Thursday, January 10, 2013

How's This For A New Speaker Technology?

Microphone and speaker transducers haven't changed in more than a hundred years. Sure, they've evolved and have become a lot more efficient, but the basic operating principles are the same despite major advances in technology. That's why it's cool whenever anyone decides to think outside the box when it comes to speaker development.

Well you can't really call these JVC Kenwood wireless speakers outside the box exactly, because they are the box. Yep, these wooden boxes produce sound by vibrating the wood.

The problem is that they can't move enough air to produce a lot of low end, and JVC Kenwood knows that. That's the reason why they're tying the speakers to a subscription services that will stream real-time sounds from microphones placed up in the Takayama and Morotsuka mountains, but eventually plans to have choices from around the country. There's not much low frequency content in the sounds of birds and rustling trees, so this seems like a good match.

The boxes are made out of Japanese oak or cyprus by a furniture manufacturer for JVC, so the quality and material should be pretty high. They also plan to sell the speakers in furniture stores, which is a new distribution outlet for consumer electronics.

For wooden boxes, these things certainly aren't cheap, with the 5.35 inch small one selling for about $680 while the 12.2 inch large one will set you back $3,400. And that doesn't include the monthly fee for the subscription service (no word on how much that costs). It's no wonder that the system has only been offered in Japan as of yet. I think they have a deeper appreciating for things that are aesthetically simple than most of the rest of the world, and they're willing to pay for it too.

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Wednesday, January 9, 2013

A Sound Engineer's Hard Work

And they think we don't do anything. This video is obviously fake, but it's so funny that I just had to share. It instantly brings back memories of all those horrid vocal sessions from way back when. Make sure you watch it at least through :36.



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Don't forget to check out my Music 3.0 blog for tips and tricks on navigating social media and the new music business.

Tuesday, January 8, 2013

Rhythm Section Mix Balance Tips

Rhythm section instruments from Bobby Owsinski's Big Picture blog
The rhythm section is the heart and soul of a song as it provides both the pulse and the key center, and that's why it's so important to get the correct balance in a mix. It would be nice if everything sounded so good that you didn't have to add a thing but that's not usually the case. Here are a few tips taken from both The Mixing Engineer's Handbook and The Audio Mixing Bootcamp that can help get that rhythm section kicking.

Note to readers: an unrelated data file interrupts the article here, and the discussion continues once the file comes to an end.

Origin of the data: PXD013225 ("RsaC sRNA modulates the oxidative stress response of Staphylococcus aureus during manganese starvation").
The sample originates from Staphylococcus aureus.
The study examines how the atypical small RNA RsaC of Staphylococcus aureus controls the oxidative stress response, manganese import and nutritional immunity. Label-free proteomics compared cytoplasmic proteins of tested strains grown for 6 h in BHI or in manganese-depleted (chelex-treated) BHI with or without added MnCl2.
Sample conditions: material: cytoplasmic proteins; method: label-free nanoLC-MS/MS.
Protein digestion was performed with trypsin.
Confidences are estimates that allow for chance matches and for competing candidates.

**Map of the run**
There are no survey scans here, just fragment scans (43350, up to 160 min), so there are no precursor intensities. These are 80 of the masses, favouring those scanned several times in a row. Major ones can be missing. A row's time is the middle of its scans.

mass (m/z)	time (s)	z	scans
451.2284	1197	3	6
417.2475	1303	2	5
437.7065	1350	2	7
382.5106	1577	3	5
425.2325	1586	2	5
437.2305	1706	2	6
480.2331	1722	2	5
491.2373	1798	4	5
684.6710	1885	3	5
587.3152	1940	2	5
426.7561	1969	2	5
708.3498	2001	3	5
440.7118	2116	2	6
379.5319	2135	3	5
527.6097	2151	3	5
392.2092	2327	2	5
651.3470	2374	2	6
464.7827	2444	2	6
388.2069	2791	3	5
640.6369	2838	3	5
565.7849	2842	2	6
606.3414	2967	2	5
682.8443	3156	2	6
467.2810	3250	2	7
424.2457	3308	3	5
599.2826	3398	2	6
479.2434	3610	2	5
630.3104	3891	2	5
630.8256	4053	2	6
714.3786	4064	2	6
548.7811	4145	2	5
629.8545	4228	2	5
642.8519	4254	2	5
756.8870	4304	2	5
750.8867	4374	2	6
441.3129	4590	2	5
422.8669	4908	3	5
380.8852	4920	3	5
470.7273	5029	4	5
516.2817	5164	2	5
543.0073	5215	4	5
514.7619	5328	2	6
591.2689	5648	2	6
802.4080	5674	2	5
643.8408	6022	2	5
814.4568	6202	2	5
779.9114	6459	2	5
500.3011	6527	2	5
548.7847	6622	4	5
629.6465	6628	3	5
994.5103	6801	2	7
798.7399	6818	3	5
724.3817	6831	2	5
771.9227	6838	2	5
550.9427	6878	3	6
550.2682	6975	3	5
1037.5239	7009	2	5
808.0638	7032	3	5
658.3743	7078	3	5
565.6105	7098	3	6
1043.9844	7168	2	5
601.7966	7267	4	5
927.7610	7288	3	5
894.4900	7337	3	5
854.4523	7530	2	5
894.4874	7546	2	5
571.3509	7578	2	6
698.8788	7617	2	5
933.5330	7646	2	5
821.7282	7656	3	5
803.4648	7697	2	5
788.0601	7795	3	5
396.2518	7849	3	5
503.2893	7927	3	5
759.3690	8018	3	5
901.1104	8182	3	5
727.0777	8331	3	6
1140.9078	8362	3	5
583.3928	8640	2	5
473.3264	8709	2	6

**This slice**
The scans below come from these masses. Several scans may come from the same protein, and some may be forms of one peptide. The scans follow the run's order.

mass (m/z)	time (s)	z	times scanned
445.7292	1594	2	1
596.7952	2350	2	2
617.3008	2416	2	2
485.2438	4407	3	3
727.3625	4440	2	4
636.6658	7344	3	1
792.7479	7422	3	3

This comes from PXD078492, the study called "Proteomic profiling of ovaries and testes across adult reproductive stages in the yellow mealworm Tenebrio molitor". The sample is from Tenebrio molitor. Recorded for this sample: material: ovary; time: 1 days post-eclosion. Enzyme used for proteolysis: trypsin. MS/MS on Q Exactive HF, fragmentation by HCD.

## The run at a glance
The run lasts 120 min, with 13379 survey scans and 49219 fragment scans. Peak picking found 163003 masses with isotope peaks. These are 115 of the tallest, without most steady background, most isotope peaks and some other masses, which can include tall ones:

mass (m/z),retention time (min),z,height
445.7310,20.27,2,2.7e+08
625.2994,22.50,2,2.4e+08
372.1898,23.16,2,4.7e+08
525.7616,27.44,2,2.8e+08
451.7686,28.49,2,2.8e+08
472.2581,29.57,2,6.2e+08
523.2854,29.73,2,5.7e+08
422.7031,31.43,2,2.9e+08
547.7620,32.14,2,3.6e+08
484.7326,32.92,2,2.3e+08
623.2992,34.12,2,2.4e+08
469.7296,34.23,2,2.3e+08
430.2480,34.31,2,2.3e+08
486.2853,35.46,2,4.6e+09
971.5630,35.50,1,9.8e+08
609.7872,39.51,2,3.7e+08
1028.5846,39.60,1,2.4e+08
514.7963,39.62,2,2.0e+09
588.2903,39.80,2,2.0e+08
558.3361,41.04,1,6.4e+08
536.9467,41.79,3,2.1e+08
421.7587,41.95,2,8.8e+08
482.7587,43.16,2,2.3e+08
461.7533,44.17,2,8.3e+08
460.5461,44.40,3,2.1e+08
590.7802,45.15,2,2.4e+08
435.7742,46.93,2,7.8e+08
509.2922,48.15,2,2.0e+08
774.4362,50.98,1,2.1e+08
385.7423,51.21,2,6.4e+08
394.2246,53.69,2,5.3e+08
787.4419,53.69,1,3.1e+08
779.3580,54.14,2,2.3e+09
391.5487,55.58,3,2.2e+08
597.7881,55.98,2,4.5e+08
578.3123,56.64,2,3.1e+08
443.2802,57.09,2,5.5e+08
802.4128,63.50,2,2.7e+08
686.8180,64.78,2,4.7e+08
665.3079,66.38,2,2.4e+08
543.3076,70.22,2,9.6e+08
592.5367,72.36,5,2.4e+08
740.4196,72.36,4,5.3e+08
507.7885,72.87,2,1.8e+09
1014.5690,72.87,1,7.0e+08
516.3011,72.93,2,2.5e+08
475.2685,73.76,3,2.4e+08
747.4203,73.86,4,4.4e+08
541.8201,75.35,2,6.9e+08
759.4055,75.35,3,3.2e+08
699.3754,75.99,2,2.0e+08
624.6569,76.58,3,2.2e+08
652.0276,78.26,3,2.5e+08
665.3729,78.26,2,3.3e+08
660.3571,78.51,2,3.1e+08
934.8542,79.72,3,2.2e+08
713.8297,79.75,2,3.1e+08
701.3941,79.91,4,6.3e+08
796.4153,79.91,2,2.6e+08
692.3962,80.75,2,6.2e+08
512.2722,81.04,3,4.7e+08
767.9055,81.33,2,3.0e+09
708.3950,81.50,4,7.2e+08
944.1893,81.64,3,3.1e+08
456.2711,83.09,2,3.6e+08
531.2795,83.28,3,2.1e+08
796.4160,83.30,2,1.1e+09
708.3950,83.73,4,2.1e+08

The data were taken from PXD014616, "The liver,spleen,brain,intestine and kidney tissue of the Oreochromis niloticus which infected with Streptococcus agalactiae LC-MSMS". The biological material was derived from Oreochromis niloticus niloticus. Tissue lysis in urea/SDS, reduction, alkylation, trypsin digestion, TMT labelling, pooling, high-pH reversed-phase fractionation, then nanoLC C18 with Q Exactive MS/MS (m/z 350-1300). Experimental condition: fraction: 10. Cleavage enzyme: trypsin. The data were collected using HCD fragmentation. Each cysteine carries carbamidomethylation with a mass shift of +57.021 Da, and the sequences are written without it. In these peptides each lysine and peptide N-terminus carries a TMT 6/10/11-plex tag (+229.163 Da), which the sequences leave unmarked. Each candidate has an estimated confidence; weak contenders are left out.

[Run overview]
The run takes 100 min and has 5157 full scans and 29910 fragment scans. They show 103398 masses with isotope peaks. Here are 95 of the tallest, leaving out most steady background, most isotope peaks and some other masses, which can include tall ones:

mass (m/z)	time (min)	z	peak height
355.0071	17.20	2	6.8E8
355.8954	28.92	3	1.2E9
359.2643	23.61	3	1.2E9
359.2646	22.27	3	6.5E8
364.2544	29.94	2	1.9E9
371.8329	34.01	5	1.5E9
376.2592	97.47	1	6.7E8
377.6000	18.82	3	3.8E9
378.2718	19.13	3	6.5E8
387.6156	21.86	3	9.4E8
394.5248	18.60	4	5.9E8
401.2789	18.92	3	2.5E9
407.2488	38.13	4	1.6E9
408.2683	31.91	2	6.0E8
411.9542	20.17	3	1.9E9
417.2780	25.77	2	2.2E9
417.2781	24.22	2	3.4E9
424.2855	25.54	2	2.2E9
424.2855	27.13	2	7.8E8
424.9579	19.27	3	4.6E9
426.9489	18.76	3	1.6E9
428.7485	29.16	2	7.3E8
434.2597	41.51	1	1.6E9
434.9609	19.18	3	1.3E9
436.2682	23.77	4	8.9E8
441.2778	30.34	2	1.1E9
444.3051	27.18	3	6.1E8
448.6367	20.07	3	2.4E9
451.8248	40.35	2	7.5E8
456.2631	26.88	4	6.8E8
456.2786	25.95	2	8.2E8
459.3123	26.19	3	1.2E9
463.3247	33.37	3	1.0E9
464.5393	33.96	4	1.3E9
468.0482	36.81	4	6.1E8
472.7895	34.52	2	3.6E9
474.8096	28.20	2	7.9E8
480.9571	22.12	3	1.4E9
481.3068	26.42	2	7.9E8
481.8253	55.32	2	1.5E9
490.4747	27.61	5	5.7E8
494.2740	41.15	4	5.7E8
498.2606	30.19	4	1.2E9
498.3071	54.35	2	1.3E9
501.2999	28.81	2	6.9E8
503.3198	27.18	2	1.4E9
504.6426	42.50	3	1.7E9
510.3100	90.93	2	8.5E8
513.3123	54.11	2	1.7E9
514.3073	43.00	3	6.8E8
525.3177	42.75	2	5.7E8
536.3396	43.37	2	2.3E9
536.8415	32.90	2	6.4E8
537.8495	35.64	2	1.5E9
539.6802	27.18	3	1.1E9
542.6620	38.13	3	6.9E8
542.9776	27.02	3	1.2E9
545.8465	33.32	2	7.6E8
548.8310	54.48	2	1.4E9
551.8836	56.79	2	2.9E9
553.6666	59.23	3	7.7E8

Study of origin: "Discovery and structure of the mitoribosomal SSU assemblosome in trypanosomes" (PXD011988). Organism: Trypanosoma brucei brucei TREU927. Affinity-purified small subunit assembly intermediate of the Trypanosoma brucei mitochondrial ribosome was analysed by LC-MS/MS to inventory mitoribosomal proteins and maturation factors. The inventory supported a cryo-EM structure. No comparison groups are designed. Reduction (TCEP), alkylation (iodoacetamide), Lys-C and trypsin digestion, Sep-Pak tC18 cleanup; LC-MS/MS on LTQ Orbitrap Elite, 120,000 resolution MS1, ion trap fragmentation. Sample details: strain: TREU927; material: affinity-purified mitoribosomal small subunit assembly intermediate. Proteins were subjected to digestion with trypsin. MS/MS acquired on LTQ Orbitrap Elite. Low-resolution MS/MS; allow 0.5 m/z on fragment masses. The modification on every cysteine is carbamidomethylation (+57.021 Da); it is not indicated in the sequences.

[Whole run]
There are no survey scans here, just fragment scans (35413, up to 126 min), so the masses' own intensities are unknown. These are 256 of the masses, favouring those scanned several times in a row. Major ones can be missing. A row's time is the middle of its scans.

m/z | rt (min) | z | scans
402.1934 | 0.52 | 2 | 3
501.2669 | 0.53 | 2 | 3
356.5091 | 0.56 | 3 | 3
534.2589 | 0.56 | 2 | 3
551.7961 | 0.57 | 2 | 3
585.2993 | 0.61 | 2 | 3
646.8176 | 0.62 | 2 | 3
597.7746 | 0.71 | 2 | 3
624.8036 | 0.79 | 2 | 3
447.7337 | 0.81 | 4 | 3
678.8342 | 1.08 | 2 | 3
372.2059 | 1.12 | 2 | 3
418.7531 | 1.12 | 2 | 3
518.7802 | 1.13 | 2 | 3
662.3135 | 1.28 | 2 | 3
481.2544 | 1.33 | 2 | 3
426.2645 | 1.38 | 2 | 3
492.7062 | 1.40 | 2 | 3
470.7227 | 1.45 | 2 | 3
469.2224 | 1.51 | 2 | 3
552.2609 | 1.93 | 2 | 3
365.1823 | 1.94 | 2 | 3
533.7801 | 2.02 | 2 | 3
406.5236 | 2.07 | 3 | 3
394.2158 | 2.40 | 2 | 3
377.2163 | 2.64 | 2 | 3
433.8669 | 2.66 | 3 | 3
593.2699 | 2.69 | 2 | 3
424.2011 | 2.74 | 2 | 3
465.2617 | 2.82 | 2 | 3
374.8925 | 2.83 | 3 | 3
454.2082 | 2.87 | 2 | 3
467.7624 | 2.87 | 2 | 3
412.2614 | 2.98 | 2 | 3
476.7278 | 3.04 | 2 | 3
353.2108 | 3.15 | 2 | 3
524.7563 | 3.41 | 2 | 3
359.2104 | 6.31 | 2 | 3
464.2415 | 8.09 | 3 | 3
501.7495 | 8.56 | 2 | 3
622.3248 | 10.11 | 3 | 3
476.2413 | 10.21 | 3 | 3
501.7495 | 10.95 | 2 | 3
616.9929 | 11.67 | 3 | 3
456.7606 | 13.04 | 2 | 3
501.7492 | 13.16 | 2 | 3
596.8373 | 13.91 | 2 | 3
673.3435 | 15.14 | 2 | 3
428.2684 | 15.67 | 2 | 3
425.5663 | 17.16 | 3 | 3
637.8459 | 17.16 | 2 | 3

"In order to have the impact and punch that most modern mixes exhibit, you have to make a space in your mix for both of these instruments so they won't fight each other and turn the mix into a muddy mess. While simply EQing your bass high and your kick low (or the other way around), might work at it’s simplest, it’s best to have a more in-depth strategy, so to make them fit together, try the following:

1. EQ the kick drum between 60 to 120Hz as this will allow it to be heard on smaller speakers. For more attack and beater click add between 1k to 4kHz. You may also want to dip out some of the boxiness that lives between 200 to 600Hz. EQing in the 30 to 60Hz range will produce a kick that you can feel if your speakers are large enough, but that can also make it sound thin on smaller speakers and probably won’t translate well to a variety of speaker systems. Most 22 inch kick drums like to center somewhere around 80Hz, for instance.

2. Bring up the bass with the kick. The kick and bass should occupy slightly different frequency spaces. The kick will usually be in the 60 to 80Hz range whereas the bass will emphasize higher frequencies anywhere from 80 to 250 (although sometimes the two are reversed depending upon the song). Before you continue to EQ at other frequencies, try filtering out any unnecessary bass frequencies (below 30Hz on kick and 50Hz on the bass, although it varies according to style and taste) so the kick and bass are not boomy or muddy. There should be a driving, foundational quality to the combination of these two together.  

A common mistake is to emphasize the kick with either too much level or EQ and not enough on the bass guitar. This gives you the illusion that your mix is bottom light, because what you’re doing is effectively shortening the duration of the low frequency envelope in your mix. Since the kick tends to be more transitory than the bass guitar, this gives you the idea that the low frequency content of your mix is inconsistent. For pop music, it’s best to have the kick provide the percussive nature of the bottom while the bass fills out the sustain and musical parts.